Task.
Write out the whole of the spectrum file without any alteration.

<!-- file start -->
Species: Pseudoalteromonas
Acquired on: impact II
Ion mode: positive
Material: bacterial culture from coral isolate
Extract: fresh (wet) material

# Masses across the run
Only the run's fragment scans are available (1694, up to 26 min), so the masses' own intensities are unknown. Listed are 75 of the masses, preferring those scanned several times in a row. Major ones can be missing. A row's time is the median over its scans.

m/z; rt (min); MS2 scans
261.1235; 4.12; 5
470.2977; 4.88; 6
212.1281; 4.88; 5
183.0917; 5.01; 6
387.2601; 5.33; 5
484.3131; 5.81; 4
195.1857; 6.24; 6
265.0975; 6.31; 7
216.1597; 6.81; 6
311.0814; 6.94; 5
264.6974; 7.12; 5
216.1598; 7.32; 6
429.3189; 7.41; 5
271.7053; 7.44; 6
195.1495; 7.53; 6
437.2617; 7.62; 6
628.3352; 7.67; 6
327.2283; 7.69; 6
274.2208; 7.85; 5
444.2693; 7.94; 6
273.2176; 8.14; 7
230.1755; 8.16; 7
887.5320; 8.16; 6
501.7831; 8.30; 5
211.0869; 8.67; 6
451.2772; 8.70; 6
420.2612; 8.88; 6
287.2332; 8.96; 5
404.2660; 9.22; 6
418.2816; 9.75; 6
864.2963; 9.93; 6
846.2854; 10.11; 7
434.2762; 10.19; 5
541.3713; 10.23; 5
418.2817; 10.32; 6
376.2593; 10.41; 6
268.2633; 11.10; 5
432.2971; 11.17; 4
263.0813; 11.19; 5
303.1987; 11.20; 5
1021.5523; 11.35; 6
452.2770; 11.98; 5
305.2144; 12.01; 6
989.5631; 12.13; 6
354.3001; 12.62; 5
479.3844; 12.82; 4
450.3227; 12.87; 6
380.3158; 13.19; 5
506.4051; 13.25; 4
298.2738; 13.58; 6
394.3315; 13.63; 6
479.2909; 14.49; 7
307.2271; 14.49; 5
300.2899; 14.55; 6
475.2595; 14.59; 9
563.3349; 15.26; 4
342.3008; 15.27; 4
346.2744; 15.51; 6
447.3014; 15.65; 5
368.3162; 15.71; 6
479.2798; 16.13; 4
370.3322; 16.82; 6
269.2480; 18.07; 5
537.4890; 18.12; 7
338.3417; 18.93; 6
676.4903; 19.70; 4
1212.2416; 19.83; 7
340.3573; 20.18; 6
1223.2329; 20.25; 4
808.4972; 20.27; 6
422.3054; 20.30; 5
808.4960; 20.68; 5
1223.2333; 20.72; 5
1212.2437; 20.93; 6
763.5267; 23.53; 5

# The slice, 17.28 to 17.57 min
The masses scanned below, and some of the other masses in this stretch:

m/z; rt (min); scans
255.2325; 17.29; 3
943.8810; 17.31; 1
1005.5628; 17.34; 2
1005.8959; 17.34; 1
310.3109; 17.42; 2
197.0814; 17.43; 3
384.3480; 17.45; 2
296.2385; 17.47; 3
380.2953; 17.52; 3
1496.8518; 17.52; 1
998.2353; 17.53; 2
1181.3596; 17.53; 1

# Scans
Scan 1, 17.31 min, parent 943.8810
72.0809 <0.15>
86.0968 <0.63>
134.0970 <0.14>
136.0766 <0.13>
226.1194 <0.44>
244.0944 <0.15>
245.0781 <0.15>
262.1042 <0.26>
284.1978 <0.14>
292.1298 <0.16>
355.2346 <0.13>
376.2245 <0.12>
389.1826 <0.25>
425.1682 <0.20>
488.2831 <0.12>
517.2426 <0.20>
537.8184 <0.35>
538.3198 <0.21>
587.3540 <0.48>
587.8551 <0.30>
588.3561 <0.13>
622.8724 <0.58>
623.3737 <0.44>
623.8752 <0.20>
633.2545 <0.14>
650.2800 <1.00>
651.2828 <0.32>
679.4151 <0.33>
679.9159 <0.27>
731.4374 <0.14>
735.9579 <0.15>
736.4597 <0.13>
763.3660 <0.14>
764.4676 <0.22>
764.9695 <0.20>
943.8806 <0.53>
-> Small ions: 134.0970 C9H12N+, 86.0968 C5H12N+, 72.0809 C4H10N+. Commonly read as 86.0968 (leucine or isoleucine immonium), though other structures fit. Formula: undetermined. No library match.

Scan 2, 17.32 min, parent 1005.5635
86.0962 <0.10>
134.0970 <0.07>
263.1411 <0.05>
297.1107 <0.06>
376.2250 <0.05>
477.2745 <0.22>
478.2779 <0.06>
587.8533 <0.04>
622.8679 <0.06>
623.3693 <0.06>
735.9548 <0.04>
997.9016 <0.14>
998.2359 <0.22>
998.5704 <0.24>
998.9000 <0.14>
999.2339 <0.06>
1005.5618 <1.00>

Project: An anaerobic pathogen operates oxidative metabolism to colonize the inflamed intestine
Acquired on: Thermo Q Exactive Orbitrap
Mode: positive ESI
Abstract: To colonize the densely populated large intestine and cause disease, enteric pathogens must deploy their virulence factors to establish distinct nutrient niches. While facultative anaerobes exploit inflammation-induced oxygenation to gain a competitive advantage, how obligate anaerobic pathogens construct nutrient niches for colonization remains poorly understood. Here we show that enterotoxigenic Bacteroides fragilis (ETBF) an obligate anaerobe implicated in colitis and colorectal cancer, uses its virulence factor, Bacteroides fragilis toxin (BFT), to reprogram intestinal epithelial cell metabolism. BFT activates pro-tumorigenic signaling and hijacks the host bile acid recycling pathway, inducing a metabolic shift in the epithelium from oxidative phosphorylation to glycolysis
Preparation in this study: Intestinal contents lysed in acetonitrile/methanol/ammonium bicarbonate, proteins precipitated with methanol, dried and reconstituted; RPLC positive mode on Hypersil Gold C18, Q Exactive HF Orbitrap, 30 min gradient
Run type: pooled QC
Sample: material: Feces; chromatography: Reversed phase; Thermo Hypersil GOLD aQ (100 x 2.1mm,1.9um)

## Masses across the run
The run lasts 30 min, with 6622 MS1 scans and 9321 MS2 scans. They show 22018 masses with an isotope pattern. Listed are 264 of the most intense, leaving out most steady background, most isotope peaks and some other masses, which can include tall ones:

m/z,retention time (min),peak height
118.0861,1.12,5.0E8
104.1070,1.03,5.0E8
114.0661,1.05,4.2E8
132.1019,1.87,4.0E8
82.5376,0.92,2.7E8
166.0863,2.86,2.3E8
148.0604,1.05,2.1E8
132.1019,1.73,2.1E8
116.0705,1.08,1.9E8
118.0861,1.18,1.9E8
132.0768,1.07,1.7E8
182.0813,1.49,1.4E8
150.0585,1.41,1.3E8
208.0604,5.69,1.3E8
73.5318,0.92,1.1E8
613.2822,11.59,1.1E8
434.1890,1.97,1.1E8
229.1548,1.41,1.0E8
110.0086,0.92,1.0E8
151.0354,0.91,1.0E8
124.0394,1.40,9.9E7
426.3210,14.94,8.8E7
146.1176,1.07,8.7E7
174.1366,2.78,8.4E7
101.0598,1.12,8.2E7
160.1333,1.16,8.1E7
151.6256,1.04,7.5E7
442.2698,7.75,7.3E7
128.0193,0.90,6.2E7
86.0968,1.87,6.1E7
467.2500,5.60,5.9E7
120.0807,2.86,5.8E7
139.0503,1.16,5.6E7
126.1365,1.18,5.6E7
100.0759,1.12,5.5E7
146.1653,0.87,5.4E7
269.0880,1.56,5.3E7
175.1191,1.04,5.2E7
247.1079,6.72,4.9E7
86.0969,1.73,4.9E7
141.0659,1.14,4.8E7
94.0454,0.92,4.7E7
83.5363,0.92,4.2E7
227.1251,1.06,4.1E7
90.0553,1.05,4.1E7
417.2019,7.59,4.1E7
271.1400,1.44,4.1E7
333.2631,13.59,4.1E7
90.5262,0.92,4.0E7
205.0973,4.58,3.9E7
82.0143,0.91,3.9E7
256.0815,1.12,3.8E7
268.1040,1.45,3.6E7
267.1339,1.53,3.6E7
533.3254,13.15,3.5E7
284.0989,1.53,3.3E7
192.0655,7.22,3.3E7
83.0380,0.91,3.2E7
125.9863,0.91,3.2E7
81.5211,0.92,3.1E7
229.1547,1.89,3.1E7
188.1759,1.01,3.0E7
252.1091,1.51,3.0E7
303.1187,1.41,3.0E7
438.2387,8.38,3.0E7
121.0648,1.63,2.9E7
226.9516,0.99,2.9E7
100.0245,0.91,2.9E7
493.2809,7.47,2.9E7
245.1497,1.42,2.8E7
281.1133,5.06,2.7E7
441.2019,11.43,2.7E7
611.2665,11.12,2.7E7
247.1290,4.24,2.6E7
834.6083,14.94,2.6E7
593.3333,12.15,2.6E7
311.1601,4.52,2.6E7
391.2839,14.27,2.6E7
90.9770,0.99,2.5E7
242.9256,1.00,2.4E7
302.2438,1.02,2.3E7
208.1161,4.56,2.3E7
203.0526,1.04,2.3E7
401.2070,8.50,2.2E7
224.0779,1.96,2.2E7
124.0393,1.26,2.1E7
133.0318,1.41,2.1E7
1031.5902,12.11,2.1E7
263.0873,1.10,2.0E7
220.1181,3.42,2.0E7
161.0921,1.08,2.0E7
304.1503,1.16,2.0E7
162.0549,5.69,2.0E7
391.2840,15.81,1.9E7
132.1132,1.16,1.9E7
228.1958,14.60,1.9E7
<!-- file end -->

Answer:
Species: Pseudoalteromonas
Acquired on: impact II
Ion mode: positive
Material: bacterial culture from coral isolate
Extract: fresh (wet) material

# Masses across the run
Only the run's fragment scans are available (1694, up to 26 min), so the masses' own intensities are unknown. Listed are 75 of the masses, preferring those scanned several times in a row. Major ones can be missing. A row's time is the median over its scans.

m/z; rt (min); MS2 scans
261.1235; 4.12; 5
470.2977; 4.88; 6
212.1281; 4.88; 5
183.0917; 5.01; 6
387.2601; 5.33; 5
484.3131; 5.81; 4
195.1857; 6.24; 6
265.0975; 6.31; 7
216.1597; 6.81; 6
311.0814; 6.94; 5
264.6974; 7.12; 5
216.1598; 7.32; 6
429.3189; 7.41; 5
271.7053; 7.44; 6
195.1495; 7.53; 6
437.2617; 7.62; 6
628.3352; 7.67; 6
327.2283; 7.69; 6
274.2208; 7.85; 5
444.2693; 7.94; 6
273.2176; 8.14; 7
230.1755; 8.16; 7
887.5320; 8.16; 6
501.7831; 8.30; 5
211.0869; 8.67; 6
451.2772; 8.70; 6
420.2612; 8.88; 6
287.2332; 8.96; 5
404.2660; 9.22; 6
418.2816; 9.75; 6
864.2963; 9.93; 6
846.2854; 10.11; 7
434.2762; 10.19; 5
541.3713; 10.23; 5
418.2817; 10.32; 6
376.2593; 10.41; 6
268.2633; 11.10; 5
432.2971; 11.17; 4
263.0813; 11.19; 5
303.1987; 11.20; 5
1021.5523; 11.35; 6
452.2770; 11.98; 5
305.2144; 12.01; 6
989.5631; 12.13; 6
354.3001; 12.62; 5
479.3844; 12.82; 4
450.3227; 12.87; 6
380.3158; 13.19; 5
506.4051; 13.25; 4
298.2738; 13.58; 6
394.3315; 13.63; 6
479.2909; 14.49; 7
307.2271; 14.49; 5
300.2899; 14.55; 6
475.2595; 14.59; 9
563.3349; 15.26; 4
342.3008; 15.27; 4
346.2744; 15.51; 6
447.3014; 15.65; 5
368.3162; 15.71; 6
479.2798; 16.13; 4
370.3322; 16.82; 6
269.2480; 18.07; 5
537.4890; 18.12; 7
338.3417; 18.93; 6
676.4903; 19.70; 4
1212.2416; 19.83; 7
340.3573; 20.18; 6
1223.2329; 20.25; 4
808.4972; 20.27; 6
422.3054; 20.30; 5
808.4960; 20.68; 5
1223.2333; 20.72; 5
1212.2437; 20.93; 6
763.5267; 23.53; 5

# The slice, 17.28 to 17.57 min
The masses scanned below, and some of the other masses in this stretch:

m/z; rt (min); scans
255.2325; 17.29; 3
943.8810; 17.31; 1
1005.5628; 17.34; 2
1005.8959; 17.34; 1
310.3109; 17.42; 2
197.0814; 17.43; 3
384.3480; 17.45; 2
296.2385; 17.47; 3
380.2953; 17.52; 3
1496.8518; 17.52; 1
998.2353; 17.53; 2
1181.3596; 17.53; 1

# Scans
Scan 1, 17.31 min, parent 943.8810
72.0809 <0.15>
86.0968 <0.63>
134.0970 <0.14>
136.0766 <0.13>
226.1194 <0.44>
244.0944 <0.15>
245.0781 <0.15>
262.1042 <0.26>
284.1978 <0.14>
292.1298 <0.16>
355.2346 <0.13>
376.2245 <0.12>
389.1826 <0.25>
425.1682 <0.20>
488.2831 <0.12>
517.2426 <0.20>
537.8184 <0.35>
538.3198 <0.21>
587.3540 <0.48>
587.8551 <0.30>
588.3561 <0.13>
622.8724 <0.58>
623.3737 <0.44>
623.8752 <0.20>
633.2545 <0.14>
650.2800 <1.00>
651.2828 <0.32>
679.4151 <0.33>
679.9159 <0.27>
731.4374 <0.14>
735.9579 <0.15>
736.4597 <0.13>
763.3660 <0.14>
764.4676 <0.22>
764.9695 <0.20>
943.8806 <0.53>
-> Small ions: 134.0970 C9H12N+, 86.0968 C5H12N+, 72.0809 C4H10N+. Commonly read as 86.0968 (leucine or isoleucine immonium), though other structures fit. Formula: undetermined. No library match.

Scan 2, 17.32 min, parent 1005.5635
86.0962 <0.10>
134.0970 <0.07>
263.1411 <0.05>
297.1107 <0.06>
376.2250 <0.05>
477.2745 <0.22>
478.2779 <0.06>
587.8533 <0.04>
622.8679 <0.06>
623.3693 <0.06>
735.9548 <0.04>
997.9016 <0.14>
998.2359 <0.22>
998.5704 <0.24>
998.9000 <0.14>
999.2339 <0.06>
1005.5618 <1.00>

Project: An anaerobic pathogen operates oxidative metabolism to colonize the inflamed intestine
Acquired on: Thermo Q Exactive Orbitrap
Mode: positive ESI
Abstract: To colonize the densely populated large intestine and cause disease, enteric pathogens must deploy their virulence factors to establish distinct nutrient niches. While facultative anaerobes exploit inflammation-induced oxygenation to gain a competitive advantage, how obligate anaerobic pathogens construct nutrient niches for colonization remains poorly understood. Here we show that enterotoxigenic Bacteroides fragilis (ETBF) an obligate anaerobe implicated in colitis and colorectal cancer, uses its virulence factor, Bacteroides fragilis toxin (BFT), to reprogram intestinal epithelial cell metabolism. BFT activates pro-tumorigenic signaling and hijacks the host bile acid recycling pathway, inducing a metabolic shift in the epithelium from oxidative phosphorylation to glycolysis
Preparation in this study: Intestinal contents lysed in acetonitrile/methanol/ammonium bicarbonate, proteins precipitated with methanol, dried and reconstituted; RPLC positive mode on Hypersil Gold C18, Q Exactive HF Orbitrap, 30 min gradient
Run type: pooled QC
Sample: material: Feces; chromatography: Reversed phase; Thermo Hypersil GOLD aQ (100 x 2.1mm,1.9um)

## Masses across the run
The run lasts 30 min, with 6622 MS1 scans and 9321 MS2 scans. They show 22018 masses with an isotope pattern. Listed are 264 of the most intense, leaving out most steady background, most isotope peaks and some other masses, which can include tall ones:

m/z,retention time (min),peak height
118.0861,1.12,5.0E8
104.1070,1.03,5.0E8
114.0661,1.05,4.2E8
132.1019,1.87,4.0E8
82.5376,0.92,2.7E8
166.0863,2.86,2.3E8
148.0604,1.05,2.1E8
132.1019,1.73,2.1E8
116.0705,1.08,1.9E8
118.0861,1.18,1.9E8
132.0768,1.07,1.7E8
182.0813,1.49,1.4E8
150.0585,1.41,1.3E8
208.0604,5.69,1.3E8
73.5318,0.92,1.1E8
613.2822,11.59,1.1E8
434.1890,1.97,1.1E8
229.1548,1.41,1.0E8
110.0086,0.92,1.0E8
151.0354,0.91,1.0E8
124.0394,1.40,9.9E7
426.3210,14.94,8.8E7
146.1176,1.07,8.7E7
174.1366,2.78,8.4E7
101.0598,1.12,8.2E7
160.1333,1.16,8.1E7
151.6256,1.04,7.5E7
442.2698,7.75,7.3E7
128.0193,0.90,6.2E7
86.0968,1.87,6.1E7
467.2500,5.60,5.9E7
120.0807,2.86,5.8E7
139.0503,1.16,5.6E7
126.1365,1.18,5.6E7
100.0759,1.12,5.5E7
146.1653,0.87,5.4E7
269.0880,1.56,5.3E7
175.1191,1.04,5.2E7
247.1079,6.72,4.9E7
86.0969,1.73,4.9E7
141.0659,1.14,4.8E7
94.0454,0.92,4.7E7
83.5363,0.92,4.2E7
227.1251,1.06,4.1E7
90.0553,1.05,4.1E7
417.2019,7.59,4.1E7
271.1400,1.44,4.1E7
333.2631,13.59,4.1E7
90.5262,0.92,4.0E7
205.0973,4.58,3.9E7
82.0143,0.91,3.9E7
256.0815,1.12,3.8E7
268.1040,1.45,3.6E7
267.1339,1.53,3.6E7
533.3254,13.15,3.5E7
284.0989,1.53,3.3E7
192.0655,7.22,3.3E7
83.0380,0.91,3.2E7
125.9863,0.91,3.2E7
81.5211,0.92,3.1E7
229.1547,1.89,3.1E7
188.1759,1.01,3.0E7
252.1091,1.51,3.0E7
303.1187,1.41,3.0E7
438.2387,8.38,3.0E7
121.0648,1.63,2.9E7
226.9516,0.99,2.9E7
100.0245,0.91,2.9E7
493.2809,7.47,2.9E7
245.1497,1.42,2.8E7
281.1133,5.06,2.7E7
441.2019,11.43,2.7E7
611.2665,11.12,2.7E7
247.1290,4.24,2.6E7
834.6083,14.94,2.6E7
593.3333,12.15,2.6E7
311.1601,4.52,2.6E7
391.2839,14.27,2.6E7
90.9770,0.99,2.5E7
242.9256,1.00,2.4E7
302.2438,1.02,2.3E7
208.1161,4.56,2.3E7
203.0526,1.04,2.3E7
401.2070,8.50,2.2E7
224.0779,1.96,2.2E7
124.0393,1.26,2.1E7
133.0318,1.41,2.1E7
1031.5902,12.11,2.1E7
263.0873,1.10,2.0E7
220.1181,3.42,2.0E7
161.0921,1.08,2.0E7
304.1503,1.16,2.0E7
162.0549,5.69,2.0E7
391.2840,15.81,1.9E7
132.1132,1.16,1.9E7
228.1958,14.60,1.9E7